Friday, June 29, 2007

Video Killed The Database Star

So I was reading today's Interbiznet Bugler where the lead piece was entitled Video Killed The Data Base Star.

As I read on, essentially John Sumser was making the argument that there was a coming tidal wave of video resumes despite the obvious issue of time that it would take for recruiters, third party or otherwise, to screen them nothwithstanding. God only knows they have issues enough dealing with electronic versions.

John finished off this piece by asserting that hiring managers would actually "want" video resumes because "there's something about live action that cements decisions." He also went on to say that all of this would "swamp the recruiting folks with the challenge of wading through years of video clips." Now there's a candidate for the understatement of the year award!

Maybe because it's Friday, a beautiful summer day, and I am more focused on a Tom Collins on the deck watching the boats come in from a sunset sail that I am assuming this piece was written tongue in cheek.

I mean I certainly realize with the advent of YouTube and MySpace, not to mention the official launch of the iPhone that video is going to be used in a lot of ways with much of it hopefully benefiting both our personal and business lives, it's just that I can't see video resumes being one of them.

Aside from the time factor and the ability to edit them to the point where they might be eligible for an Oscar special effects nomination, one wonders what the EEOC would have to say?

Thursday, June 21, 2007

In Search of the Perfect Job

I guess if I had the proverbial nickel for every book that has been written about how to go about a job search or just managing one's career in general, I could retire yesterday and not have to worry about the future of social security or anything else.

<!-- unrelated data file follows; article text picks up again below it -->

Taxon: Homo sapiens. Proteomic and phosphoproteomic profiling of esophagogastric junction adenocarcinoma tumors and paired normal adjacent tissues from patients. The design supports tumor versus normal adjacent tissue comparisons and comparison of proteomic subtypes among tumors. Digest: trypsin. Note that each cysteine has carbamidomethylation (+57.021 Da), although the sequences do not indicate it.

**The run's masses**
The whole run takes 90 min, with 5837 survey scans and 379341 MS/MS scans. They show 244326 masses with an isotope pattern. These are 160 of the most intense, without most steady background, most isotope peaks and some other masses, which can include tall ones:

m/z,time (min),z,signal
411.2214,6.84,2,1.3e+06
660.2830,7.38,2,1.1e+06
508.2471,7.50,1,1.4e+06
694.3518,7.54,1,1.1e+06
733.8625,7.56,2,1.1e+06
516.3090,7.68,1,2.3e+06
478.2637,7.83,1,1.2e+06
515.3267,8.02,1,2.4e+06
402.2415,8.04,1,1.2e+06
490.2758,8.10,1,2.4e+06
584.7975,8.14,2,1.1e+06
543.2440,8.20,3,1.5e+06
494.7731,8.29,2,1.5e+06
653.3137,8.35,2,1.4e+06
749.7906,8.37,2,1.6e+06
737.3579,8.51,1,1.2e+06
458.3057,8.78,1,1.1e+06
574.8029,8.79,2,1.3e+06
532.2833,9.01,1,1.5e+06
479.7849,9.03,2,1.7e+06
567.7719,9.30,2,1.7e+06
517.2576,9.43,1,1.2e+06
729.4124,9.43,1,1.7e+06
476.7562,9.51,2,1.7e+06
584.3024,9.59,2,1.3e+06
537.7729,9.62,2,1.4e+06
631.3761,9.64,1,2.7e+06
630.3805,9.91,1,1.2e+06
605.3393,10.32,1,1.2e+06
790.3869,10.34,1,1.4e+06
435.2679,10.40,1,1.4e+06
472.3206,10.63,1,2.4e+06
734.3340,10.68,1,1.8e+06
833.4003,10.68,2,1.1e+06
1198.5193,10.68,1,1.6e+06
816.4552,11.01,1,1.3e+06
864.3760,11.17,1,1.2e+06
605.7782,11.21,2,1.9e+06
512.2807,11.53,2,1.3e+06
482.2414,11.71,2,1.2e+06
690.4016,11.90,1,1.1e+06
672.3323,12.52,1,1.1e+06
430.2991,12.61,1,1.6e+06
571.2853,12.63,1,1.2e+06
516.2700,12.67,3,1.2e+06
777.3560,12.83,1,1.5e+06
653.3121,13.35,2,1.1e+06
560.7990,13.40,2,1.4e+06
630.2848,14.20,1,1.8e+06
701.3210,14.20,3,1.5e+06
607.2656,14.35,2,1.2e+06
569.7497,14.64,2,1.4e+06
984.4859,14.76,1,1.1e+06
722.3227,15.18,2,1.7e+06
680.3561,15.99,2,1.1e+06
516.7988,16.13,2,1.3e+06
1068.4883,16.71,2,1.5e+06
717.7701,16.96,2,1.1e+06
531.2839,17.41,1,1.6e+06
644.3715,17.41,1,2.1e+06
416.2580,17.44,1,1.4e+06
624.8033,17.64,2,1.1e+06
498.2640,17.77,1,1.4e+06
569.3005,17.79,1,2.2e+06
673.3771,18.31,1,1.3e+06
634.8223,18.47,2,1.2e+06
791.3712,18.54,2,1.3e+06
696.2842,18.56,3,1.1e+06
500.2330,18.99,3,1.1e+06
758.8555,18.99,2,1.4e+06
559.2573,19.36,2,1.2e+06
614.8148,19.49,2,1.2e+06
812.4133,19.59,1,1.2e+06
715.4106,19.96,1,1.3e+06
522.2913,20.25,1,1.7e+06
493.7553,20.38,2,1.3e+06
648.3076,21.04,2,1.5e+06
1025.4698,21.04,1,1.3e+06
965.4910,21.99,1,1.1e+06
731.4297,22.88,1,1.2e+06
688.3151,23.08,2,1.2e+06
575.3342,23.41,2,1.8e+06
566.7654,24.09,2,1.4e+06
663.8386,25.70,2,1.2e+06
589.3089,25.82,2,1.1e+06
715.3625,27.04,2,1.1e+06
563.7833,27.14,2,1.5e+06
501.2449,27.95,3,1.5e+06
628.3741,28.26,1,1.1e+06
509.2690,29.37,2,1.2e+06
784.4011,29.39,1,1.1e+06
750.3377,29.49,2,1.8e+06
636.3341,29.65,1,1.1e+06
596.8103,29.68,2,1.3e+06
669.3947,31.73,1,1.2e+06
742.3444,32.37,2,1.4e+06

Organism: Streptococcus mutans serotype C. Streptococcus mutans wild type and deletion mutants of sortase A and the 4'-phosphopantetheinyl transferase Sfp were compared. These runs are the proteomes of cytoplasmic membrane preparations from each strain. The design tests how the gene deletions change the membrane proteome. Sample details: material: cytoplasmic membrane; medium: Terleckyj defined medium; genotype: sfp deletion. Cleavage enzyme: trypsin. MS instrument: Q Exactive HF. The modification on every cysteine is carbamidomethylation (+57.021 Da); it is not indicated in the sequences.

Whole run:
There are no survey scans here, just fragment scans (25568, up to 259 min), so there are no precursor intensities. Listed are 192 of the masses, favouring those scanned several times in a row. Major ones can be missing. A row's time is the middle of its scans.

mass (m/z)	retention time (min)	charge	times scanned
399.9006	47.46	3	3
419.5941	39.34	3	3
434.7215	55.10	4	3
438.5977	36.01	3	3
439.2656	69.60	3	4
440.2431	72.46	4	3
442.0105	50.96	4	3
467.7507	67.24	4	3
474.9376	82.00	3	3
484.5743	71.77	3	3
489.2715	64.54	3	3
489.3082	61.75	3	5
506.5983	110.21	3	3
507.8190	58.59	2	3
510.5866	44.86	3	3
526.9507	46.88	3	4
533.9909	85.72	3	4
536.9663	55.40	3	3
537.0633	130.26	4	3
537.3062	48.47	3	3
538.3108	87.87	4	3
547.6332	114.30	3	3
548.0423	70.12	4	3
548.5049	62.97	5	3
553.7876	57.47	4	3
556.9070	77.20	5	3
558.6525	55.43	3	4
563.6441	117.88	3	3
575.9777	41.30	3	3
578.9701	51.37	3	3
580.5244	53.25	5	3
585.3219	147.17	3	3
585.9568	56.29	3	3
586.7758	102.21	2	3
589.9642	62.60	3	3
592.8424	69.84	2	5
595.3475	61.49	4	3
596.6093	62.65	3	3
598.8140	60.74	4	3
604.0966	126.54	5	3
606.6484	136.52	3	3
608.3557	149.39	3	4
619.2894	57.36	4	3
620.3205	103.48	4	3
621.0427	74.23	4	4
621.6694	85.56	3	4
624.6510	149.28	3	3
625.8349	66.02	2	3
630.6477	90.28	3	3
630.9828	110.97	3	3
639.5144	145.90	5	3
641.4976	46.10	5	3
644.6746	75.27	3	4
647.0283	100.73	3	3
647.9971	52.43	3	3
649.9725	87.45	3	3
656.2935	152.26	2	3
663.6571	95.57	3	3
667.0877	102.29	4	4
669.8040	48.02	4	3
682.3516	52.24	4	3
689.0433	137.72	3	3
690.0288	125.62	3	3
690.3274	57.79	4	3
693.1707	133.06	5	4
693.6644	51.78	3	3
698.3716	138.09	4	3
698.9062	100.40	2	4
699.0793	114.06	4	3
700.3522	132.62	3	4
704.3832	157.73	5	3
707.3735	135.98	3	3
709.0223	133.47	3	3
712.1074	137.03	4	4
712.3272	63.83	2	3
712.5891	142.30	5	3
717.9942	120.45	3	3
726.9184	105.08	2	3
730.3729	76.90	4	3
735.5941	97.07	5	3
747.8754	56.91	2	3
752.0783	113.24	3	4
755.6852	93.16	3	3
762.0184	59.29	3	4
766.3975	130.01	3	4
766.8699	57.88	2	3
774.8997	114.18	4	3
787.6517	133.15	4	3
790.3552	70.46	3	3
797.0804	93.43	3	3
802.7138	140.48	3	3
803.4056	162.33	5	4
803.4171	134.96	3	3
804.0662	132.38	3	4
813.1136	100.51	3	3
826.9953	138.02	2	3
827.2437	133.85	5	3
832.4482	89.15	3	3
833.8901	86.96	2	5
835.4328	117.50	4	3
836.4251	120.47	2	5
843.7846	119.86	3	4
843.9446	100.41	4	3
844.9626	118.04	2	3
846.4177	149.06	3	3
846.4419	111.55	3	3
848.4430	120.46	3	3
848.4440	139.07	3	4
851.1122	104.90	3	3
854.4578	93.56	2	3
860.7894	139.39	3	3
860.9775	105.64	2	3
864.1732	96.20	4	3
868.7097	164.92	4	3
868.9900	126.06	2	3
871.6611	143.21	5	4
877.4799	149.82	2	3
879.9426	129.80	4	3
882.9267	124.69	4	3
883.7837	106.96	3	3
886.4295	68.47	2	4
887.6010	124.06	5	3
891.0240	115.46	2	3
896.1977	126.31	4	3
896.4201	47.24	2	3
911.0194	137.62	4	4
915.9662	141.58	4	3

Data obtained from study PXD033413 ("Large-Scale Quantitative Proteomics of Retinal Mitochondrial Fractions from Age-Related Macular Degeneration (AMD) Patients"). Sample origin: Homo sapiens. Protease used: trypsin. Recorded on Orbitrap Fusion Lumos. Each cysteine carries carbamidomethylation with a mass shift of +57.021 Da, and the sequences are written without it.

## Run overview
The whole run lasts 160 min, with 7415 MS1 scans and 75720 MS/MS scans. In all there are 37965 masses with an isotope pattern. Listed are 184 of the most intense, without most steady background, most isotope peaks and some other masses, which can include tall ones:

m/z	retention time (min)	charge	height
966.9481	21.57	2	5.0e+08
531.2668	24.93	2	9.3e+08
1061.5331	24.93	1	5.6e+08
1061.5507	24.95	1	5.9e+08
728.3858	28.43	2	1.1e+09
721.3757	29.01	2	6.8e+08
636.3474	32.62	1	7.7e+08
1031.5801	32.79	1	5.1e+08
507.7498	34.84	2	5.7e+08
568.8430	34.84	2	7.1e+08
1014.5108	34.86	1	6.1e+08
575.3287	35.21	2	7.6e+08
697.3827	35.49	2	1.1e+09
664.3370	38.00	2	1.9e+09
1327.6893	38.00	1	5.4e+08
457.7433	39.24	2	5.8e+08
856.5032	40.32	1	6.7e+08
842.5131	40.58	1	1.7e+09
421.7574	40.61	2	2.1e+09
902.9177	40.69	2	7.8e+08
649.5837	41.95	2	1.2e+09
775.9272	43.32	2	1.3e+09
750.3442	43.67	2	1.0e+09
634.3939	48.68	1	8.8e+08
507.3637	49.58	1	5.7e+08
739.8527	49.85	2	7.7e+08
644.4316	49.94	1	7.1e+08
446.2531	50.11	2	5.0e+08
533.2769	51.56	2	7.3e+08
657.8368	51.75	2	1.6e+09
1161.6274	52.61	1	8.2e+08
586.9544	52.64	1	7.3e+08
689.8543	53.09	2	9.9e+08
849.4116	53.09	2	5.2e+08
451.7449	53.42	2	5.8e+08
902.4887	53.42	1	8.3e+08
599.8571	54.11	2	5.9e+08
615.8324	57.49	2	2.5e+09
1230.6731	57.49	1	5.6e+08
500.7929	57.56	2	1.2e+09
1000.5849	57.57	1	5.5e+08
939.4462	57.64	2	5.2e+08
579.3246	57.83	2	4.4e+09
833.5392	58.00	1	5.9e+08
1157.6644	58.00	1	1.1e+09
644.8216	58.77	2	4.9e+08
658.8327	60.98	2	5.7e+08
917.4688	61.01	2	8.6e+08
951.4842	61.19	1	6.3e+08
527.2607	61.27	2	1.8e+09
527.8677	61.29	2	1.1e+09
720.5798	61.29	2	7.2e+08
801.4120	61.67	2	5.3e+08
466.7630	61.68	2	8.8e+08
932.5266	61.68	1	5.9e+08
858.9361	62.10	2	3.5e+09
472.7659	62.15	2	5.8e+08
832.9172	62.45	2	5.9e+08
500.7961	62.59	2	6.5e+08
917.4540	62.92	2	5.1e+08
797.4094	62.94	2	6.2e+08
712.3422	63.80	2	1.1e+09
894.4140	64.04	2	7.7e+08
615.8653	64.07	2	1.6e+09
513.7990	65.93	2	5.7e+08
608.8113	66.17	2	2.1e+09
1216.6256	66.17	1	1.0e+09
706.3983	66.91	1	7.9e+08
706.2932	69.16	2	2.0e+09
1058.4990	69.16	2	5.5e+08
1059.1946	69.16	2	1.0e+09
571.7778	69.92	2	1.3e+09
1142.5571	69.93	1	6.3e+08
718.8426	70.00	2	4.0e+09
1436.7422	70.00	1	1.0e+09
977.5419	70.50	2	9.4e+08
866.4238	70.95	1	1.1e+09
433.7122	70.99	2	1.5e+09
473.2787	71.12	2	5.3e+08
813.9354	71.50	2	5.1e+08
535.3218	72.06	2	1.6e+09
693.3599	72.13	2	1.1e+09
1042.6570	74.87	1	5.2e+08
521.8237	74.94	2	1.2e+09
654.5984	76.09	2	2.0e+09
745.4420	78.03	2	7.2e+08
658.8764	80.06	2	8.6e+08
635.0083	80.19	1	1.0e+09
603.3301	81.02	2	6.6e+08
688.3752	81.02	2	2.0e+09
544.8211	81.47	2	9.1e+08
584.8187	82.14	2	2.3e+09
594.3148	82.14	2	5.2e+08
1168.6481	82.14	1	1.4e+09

Furthermore, there are a number of the books out there that are, in my opinion, quite good. So why do people keep writing them? I think because as I learned to my own amazement some years ago, that while many people can write or talk about the same subject, we all come at it from our own personal experiences and "learnings" which usually means that how one communicates his thoughts on a given subject is likely to be different from someone else's and therefore will resonate differently with different people. The result? In one instance I come away and felt I have learned little, and in another I feel like I just had an epiphany of major proportions.

While we have never met, I have known Clyde Lowstuter both by reputation and phone almost since I became involved with ExecuNet nearly twenty years ago. Clyde has written a number of books and In Search of the Perfect Job - 8 Steps To The $250,000+ Executive Job That's Right For You while the subject is certainly not new, it is nonetheless very timely in that it is written for really senior level executives, and if you think it is easy to write something for a group of folks whose lack of attention spans are legendary, think again.

That said, I can promise you that some of its readers are going to rebel at some of the exercises that Clyde has built into the book, but that's only because they force you to think and don't come with a mouse you can click that promises to take you immediately to the URL that is going to answer every concern you have ever had and comes with a seven figure sign-on bonus. In other words, the real world, as we all know, doesn't come with pat answers.

Anyway, even if you cop out on some of the exercises, Clyde has a neat way of putting in light bulb type things to remind the reader of some of the key "learnings" and one that showed up very early on is one that I think many of us should print out and paste on the bathroom mirror because it wise counsel indeed no matter what is going on in your life as a leader:
"Authenticity is the single most important derterminant for personal and leadership success."
When I saw this little gem it reminded me of another quote that I've been told was attributed to Lincoln. I have never been able to verify that came from Lincoln, but even if it didn't, I have always liked it. It goes something like this:
"There is not a man alive with a memory good enough to be a successful liar."
Clyde, they are important values to live by ~ thanks for book and the reminder.

Friday, June 15, 2007

The Qualities of a Successful Leader/Manager

Bells and Whistles is a blog about which I have had something to say on more than one occasion and given the contributions to it made by Amitai Givertz, and Eric Jackson both of whom are on the staff of RCI Recruitment Solutions whose company blog it is, the names are likely to show up here many times in the future as well.